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Indian Floor Art: A Deep Dive Into 6 Diverse Art Forms

Devotion and Decoration Through Indian Floor Art

Picture this: You’re at a lavishly decorated venue where a wedding is being held. You walk in and are dazzled by a gigantic, sprawling design created on the floor of the entrance. Artists use flowers, glitter, acrylic paint, and other contemporary mediums are to create semi-permanent floor decor. This is a popular practise in India. People draw floor art to commemorate various events like festivals, weddings, births, and other auspicious events. But are you familiar with the traditional roots of Indian floor art?

Floor art was not just a means of decoration and adding aesthetic appeal; it also had spiritual meanings connected with it. Practically every state in India practises some form of floor painting. Different themes, styles, and motifs are linked with each variation of Indian floor art.

The Purpose of Indian Floor Art

Floor art was believed to serve several different purposes. Other than being aesthetically pleasing to look at, many communities believe that they offer protection against evil. So they would traditionally draw these designs at the entrance of a house or a place of worship. Many forms of Indian floor art were women-centric. As women did not have a lot of freedom or value in patriarchal societies, these art forms gave them a medium to express themselves and explore life in ways other than the mundane routines and household labour they were accustomed to.

Let’s take a look at the different art forms originating from all parts of the country and explore the unique aspects of Indian floor paintings.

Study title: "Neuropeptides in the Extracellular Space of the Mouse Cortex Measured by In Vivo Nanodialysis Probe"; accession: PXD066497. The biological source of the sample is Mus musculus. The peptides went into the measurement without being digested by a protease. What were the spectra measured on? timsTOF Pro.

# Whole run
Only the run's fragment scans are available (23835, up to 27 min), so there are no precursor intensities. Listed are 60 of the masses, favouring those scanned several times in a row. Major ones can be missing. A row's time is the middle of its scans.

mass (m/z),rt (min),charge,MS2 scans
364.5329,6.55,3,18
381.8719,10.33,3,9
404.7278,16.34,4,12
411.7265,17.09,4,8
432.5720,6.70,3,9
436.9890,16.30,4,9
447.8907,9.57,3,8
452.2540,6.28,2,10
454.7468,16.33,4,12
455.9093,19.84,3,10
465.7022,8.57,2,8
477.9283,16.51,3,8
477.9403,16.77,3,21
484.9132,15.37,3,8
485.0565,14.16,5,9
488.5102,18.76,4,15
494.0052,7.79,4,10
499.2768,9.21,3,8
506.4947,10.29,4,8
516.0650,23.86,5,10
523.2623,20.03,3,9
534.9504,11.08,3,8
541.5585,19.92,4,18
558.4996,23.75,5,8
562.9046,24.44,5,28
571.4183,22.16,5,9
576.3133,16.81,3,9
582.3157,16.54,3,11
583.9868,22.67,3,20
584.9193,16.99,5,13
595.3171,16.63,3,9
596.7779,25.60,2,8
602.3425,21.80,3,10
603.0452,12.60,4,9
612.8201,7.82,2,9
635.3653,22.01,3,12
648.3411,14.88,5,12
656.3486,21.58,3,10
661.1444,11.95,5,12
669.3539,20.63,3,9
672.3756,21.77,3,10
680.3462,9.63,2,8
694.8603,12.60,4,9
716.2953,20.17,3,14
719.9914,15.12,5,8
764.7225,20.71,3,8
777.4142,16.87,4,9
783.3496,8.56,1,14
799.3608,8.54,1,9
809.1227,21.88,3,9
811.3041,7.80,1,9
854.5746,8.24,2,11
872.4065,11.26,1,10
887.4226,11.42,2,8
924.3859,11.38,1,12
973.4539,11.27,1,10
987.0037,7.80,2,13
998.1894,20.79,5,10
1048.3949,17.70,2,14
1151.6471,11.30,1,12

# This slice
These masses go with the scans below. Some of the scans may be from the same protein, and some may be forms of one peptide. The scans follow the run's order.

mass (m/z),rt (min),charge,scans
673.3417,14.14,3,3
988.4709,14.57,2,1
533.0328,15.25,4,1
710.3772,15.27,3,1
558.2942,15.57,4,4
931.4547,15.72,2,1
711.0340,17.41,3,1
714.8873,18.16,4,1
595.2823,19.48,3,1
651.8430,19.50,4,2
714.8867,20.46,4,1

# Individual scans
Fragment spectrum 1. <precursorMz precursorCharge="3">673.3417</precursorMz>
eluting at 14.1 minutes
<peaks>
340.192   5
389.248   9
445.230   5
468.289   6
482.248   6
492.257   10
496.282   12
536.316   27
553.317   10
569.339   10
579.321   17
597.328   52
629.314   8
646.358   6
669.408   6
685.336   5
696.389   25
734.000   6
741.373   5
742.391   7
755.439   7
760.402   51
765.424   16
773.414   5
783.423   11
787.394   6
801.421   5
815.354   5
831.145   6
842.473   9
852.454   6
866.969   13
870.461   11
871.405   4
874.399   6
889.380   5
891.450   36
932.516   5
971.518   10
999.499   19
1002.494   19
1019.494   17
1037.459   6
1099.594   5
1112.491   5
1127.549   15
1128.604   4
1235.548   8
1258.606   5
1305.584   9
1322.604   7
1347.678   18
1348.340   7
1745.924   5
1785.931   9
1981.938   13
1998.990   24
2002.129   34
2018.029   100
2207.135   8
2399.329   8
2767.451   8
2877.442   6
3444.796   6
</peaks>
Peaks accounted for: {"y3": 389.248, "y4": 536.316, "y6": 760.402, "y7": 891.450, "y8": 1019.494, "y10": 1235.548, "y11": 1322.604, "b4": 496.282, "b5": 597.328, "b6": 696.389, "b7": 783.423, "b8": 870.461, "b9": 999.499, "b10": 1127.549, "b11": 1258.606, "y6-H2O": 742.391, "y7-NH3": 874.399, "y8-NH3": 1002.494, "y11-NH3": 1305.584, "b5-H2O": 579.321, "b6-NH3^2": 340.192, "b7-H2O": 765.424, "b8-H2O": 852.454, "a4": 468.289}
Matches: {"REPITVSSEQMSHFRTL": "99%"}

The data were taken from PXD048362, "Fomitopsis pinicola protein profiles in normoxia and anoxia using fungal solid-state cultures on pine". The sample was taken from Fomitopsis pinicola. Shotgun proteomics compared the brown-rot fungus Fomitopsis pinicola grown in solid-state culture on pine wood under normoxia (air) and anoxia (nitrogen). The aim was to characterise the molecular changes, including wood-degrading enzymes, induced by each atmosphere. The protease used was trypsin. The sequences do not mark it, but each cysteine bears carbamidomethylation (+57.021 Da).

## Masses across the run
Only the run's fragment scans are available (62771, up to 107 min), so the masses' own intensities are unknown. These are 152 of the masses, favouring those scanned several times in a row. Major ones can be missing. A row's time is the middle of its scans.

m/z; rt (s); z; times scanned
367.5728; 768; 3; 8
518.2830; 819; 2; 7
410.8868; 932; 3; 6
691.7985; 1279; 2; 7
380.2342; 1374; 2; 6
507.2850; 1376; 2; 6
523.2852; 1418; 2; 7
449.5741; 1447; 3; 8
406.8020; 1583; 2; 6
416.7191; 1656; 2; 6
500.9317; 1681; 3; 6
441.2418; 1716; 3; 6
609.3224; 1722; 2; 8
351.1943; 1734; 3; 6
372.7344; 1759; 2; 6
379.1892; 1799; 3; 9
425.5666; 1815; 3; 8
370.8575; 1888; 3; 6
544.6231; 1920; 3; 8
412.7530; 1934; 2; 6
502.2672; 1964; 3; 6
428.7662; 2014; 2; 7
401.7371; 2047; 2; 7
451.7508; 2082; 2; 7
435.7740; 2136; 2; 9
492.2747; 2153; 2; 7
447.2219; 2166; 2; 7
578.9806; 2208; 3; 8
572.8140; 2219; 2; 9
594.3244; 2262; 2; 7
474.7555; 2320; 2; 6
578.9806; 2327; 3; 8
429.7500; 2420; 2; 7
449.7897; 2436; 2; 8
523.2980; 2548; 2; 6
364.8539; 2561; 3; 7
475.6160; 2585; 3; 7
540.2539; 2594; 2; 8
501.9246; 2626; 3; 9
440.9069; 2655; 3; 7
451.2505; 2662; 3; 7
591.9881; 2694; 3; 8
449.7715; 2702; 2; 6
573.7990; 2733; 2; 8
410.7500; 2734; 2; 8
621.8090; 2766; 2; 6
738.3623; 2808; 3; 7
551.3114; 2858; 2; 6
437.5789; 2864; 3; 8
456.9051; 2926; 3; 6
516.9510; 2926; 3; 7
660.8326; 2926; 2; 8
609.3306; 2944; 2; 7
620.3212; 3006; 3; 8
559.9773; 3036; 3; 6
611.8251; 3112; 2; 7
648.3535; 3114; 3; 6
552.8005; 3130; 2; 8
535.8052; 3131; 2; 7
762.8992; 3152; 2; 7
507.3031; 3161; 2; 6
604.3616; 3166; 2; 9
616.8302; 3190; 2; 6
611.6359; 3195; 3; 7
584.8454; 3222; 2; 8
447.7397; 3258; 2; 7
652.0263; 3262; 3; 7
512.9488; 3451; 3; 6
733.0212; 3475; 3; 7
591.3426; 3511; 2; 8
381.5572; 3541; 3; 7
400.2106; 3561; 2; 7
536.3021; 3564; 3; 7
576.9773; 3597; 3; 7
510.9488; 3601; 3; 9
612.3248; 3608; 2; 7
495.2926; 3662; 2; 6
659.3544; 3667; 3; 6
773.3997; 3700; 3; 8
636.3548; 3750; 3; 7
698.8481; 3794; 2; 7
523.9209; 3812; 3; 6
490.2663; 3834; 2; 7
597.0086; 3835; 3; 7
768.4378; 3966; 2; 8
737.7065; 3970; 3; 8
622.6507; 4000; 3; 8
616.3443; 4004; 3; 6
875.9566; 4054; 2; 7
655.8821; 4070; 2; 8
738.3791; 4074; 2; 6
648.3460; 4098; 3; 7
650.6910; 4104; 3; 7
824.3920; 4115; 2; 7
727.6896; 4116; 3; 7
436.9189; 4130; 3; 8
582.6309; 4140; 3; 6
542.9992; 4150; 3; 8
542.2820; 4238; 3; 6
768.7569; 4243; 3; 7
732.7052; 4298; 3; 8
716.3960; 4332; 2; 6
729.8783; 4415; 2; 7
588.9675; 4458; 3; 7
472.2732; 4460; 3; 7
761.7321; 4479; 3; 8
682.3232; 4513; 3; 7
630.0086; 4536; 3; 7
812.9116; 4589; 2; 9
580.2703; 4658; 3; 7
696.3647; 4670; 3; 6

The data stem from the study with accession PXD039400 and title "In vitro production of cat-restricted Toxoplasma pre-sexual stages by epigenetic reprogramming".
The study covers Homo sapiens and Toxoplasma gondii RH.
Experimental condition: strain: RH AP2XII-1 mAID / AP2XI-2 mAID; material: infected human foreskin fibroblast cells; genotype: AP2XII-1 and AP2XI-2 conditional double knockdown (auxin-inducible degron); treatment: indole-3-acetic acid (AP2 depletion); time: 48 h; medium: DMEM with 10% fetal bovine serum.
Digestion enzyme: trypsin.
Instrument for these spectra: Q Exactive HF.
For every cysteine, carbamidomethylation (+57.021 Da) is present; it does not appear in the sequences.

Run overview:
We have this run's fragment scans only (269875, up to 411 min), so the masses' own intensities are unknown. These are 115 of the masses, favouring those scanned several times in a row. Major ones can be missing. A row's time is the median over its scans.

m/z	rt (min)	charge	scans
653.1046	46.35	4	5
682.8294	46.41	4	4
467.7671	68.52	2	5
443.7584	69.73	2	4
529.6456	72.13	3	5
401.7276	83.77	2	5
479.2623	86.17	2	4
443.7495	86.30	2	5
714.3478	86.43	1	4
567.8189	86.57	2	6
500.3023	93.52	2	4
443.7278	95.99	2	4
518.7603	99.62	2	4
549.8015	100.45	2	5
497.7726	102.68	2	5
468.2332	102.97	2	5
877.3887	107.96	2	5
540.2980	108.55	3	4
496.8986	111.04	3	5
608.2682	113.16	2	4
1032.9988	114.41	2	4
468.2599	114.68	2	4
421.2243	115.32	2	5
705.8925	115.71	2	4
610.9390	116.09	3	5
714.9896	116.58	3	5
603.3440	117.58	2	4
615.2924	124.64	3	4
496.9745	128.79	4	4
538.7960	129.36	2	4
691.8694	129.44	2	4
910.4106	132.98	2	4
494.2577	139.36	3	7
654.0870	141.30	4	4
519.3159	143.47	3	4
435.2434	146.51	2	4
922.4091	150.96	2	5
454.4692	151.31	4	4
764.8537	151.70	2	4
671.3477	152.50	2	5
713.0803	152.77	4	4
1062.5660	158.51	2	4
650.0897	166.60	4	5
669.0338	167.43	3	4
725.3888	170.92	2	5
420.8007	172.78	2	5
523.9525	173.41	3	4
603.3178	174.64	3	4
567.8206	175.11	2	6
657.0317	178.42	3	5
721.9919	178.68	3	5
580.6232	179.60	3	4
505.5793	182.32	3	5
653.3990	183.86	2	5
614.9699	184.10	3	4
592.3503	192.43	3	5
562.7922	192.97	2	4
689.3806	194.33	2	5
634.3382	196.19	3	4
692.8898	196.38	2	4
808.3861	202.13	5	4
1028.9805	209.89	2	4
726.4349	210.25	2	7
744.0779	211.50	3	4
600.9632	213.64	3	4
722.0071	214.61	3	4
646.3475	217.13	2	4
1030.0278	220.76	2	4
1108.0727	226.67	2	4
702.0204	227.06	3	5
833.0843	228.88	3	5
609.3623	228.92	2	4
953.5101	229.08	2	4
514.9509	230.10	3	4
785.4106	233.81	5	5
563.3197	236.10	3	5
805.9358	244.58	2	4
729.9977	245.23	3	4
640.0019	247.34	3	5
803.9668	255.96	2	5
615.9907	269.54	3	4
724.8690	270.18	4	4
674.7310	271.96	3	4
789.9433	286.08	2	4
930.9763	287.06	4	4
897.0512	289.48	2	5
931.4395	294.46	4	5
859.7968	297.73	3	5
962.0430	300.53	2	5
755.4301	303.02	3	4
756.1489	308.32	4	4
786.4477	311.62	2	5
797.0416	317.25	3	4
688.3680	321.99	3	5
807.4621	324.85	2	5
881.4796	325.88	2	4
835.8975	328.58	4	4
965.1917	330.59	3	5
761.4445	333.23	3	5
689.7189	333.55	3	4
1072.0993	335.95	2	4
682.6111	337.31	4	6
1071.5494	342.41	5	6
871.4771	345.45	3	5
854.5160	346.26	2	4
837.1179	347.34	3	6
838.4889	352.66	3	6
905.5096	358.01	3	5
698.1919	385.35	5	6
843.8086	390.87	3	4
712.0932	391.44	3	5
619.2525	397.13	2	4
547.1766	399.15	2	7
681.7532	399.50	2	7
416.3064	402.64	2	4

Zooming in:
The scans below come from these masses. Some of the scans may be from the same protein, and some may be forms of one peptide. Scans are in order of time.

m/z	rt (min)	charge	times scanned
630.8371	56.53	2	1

1. Alpona

Indian floor art Alpona
A woman creating Alpona designs (image source: thebetterindia.com)

Alpona is an Indian floor art form that originated in Bengal. It is named after the Sanskrit word ‘alimpana’, meaning ‘to plaster’. It was a part of a woman’s daily rituals. Bengali women created designs using a paste of atop chal or refined rice, on a clay or mud base. Alpona was closely associated with Shantiniketan and, consequently, the Bengal School of Art.

The subject of the Alpona is dependent on the occasion the artist creates it for. So an alpona accompanying a prayer for a child would include fertility symbols and motifs surrounding motherhood and childbirth as the central theme. Various styles of Alpona exist, and the art form is still prevalent today. The folk art was simplistic, and women of the Santhal tribal community would paint basic natural motifs and geometric shapes. Hindu women would illustrate mythological and religious symbols in their alponas. A new style of Alpona also emerged at Shantiniketan, which was elaborate and interpreted the folk art form as fine art.

2. Rangoli

Indian floor art Rangoli
Rangolis can include a wide variety of designs (image source: rangolidesign.com)

Rangoli is a generalised term used for most floor art in India. However, the term originated the state of Maharashtra. People often draw rangoli during festivals and auspicious events. Rangolis represent joy and positivity, which is why they feature a wide range of patterns and are very colourful. Traditionally, the women of the house practised this art form.